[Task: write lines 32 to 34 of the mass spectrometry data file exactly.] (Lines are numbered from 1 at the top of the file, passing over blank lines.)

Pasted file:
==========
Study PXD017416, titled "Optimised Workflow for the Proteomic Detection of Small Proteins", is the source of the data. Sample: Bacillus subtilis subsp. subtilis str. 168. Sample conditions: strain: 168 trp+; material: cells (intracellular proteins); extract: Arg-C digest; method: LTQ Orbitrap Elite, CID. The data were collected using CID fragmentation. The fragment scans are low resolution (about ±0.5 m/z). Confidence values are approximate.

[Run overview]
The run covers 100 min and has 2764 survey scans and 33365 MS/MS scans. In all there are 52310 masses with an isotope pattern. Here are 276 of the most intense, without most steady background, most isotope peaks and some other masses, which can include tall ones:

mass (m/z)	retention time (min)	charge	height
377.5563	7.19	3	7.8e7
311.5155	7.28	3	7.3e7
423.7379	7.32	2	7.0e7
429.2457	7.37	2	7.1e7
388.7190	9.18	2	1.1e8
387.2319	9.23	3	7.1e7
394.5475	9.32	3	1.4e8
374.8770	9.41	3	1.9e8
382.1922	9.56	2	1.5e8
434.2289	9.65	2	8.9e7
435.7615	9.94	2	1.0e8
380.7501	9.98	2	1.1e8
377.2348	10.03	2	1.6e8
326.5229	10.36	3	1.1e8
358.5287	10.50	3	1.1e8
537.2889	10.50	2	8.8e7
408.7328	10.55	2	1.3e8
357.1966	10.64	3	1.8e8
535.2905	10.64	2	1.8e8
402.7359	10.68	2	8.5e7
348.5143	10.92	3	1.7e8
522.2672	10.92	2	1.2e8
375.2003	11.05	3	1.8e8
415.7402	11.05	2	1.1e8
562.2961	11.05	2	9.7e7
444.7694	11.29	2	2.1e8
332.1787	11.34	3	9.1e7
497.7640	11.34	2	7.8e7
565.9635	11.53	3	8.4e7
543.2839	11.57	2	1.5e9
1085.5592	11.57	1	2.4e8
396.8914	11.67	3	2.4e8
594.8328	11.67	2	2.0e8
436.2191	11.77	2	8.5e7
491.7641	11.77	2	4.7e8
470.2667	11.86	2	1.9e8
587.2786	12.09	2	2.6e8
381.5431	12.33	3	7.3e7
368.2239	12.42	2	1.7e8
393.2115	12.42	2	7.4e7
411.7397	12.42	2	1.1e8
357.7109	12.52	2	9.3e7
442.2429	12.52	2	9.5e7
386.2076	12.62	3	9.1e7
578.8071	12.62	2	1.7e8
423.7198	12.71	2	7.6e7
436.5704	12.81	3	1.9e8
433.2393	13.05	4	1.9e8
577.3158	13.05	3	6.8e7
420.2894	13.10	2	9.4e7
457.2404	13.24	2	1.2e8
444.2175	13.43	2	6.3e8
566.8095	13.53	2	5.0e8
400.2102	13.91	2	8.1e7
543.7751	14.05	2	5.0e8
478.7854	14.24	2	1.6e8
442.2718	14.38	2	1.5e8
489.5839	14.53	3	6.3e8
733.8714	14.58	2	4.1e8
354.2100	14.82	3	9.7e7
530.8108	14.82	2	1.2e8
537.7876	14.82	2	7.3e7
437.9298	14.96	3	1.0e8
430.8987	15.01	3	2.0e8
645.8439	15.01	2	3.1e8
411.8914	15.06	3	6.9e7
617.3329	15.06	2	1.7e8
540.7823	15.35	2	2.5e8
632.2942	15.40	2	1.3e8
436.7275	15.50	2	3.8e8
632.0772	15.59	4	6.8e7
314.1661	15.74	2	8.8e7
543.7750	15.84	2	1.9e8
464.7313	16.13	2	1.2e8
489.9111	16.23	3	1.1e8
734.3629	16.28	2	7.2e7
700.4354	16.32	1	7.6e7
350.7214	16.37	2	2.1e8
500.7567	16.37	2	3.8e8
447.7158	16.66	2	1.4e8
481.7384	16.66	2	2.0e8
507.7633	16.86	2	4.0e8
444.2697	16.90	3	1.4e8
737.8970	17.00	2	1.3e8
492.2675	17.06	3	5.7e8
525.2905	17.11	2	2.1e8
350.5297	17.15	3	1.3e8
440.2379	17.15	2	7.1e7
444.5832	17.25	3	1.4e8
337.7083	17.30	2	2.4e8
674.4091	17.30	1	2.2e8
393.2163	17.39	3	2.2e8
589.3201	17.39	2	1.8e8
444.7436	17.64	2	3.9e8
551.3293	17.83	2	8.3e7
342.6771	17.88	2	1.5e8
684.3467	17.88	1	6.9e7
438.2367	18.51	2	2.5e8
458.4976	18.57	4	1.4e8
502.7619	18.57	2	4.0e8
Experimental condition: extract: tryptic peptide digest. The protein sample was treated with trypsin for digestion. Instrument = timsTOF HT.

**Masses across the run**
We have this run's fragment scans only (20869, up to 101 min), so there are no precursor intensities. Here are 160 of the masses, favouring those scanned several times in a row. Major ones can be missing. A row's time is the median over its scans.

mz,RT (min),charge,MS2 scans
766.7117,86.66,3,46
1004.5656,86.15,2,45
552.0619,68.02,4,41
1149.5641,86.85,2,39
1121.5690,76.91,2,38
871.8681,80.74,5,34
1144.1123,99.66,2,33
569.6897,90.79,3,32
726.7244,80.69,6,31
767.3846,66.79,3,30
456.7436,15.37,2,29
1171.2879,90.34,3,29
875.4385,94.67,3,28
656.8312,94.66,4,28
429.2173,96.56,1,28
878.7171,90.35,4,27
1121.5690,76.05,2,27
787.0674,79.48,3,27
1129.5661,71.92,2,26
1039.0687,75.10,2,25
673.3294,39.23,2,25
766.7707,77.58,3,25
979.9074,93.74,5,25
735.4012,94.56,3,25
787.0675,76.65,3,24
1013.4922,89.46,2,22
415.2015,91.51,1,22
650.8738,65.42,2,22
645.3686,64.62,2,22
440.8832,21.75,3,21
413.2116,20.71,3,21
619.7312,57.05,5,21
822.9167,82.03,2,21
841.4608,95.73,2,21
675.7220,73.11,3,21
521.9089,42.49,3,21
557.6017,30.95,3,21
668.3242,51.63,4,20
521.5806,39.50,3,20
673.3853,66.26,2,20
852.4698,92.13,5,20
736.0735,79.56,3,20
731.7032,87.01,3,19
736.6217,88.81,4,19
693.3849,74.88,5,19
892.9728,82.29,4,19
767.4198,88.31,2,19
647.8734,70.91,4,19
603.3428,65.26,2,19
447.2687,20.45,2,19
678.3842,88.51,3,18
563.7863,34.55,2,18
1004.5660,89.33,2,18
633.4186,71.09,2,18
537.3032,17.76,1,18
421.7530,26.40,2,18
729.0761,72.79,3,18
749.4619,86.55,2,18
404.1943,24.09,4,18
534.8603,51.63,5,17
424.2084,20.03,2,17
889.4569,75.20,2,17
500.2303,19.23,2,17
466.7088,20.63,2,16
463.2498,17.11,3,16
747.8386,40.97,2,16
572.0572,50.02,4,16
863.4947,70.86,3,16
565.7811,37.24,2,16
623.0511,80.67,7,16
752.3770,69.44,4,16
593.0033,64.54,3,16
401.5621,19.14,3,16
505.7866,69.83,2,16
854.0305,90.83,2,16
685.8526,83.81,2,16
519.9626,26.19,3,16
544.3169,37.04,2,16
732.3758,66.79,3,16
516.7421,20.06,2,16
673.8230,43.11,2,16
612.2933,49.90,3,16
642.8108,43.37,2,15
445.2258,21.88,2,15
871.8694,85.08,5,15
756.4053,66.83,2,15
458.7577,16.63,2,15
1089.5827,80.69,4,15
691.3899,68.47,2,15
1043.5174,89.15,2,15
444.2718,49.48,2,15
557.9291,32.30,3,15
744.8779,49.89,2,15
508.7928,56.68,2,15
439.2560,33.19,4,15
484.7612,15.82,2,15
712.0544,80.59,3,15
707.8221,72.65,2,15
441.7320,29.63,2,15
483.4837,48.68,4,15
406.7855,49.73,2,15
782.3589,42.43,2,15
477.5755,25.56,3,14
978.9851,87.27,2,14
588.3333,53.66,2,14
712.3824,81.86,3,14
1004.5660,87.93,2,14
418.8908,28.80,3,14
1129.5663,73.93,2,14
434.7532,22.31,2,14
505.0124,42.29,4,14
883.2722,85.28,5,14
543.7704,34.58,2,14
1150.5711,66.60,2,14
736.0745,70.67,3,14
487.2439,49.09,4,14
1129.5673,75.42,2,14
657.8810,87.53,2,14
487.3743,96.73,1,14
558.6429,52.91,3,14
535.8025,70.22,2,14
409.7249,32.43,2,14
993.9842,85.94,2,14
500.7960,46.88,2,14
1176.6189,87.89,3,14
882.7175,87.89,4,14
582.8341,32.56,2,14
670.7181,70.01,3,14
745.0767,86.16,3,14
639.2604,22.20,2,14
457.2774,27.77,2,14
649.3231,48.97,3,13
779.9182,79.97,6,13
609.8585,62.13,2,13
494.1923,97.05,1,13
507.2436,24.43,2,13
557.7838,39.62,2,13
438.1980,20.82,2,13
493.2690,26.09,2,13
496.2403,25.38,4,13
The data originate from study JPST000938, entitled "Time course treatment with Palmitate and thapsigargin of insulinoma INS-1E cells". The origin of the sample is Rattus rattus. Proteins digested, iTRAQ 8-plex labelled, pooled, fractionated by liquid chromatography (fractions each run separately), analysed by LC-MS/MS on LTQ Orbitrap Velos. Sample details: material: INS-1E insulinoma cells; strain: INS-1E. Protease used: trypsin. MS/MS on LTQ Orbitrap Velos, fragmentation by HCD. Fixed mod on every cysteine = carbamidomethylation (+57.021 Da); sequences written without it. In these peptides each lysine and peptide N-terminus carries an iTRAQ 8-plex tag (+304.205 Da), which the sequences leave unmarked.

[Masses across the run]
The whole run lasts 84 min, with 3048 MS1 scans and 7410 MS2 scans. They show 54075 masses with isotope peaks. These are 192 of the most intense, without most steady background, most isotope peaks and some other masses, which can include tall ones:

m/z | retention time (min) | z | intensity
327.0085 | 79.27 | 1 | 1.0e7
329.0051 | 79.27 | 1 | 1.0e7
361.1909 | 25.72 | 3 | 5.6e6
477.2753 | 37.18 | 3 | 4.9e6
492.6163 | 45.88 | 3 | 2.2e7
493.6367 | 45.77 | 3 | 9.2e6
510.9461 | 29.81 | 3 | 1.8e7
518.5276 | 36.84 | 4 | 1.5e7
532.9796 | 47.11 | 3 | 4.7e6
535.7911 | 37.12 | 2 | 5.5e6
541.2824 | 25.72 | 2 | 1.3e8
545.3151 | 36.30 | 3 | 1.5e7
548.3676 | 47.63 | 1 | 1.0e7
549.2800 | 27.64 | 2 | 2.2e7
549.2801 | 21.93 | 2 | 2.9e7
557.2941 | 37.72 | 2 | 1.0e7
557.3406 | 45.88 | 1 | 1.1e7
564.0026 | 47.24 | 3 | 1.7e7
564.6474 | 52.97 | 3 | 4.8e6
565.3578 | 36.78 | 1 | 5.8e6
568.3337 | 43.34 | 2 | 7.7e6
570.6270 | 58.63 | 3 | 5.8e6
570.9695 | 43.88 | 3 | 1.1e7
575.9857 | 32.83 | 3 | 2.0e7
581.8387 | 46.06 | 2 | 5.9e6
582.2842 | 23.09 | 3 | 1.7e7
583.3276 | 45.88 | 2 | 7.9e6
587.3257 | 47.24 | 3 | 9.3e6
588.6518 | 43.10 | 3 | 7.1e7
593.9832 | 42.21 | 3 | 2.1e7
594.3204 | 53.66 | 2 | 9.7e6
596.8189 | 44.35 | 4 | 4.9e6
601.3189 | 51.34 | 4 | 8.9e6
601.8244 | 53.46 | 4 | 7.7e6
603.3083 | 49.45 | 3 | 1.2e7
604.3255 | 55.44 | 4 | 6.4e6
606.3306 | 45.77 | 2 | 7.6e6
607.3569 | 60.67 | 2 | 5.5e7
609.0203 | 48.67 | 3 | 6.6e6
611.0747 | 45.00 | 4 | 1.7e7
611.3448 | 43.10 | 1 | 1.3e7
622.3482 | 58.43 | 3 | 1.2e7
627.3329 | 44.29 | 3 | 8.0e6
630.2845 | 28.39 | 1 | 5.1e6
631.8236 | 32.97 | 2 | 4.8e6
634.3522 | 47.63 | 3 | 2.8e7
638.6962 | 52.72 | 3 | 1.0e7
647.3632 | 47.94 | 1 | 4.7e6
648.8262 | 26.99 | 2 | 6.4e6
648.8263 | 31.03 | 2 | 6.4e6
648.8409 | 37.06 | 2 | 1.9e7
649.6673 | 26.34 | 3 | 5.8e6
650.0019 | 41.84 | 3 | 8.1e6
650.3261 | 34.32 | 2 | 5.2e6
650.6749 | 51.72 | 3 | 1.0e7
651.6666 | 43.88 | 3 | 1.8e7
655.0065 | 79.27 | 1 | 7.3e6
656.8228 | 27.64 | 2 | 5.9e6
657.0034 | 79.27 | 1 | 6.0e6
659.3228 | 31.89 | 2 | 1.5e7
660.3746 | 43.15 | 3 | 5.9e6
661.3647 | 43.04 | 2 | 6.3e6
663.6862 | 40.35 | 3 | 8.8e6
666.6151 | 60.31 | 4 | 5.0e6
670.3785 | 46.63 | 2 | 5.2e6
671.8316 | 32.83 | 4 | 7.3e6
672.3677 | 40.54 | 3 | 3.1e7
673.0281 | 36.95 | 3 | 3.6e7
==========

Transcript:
497.7640	11.34	2	7.8e7
565.9635	11.53	3	8.4e7
543.2839	11.57	2	1.5e9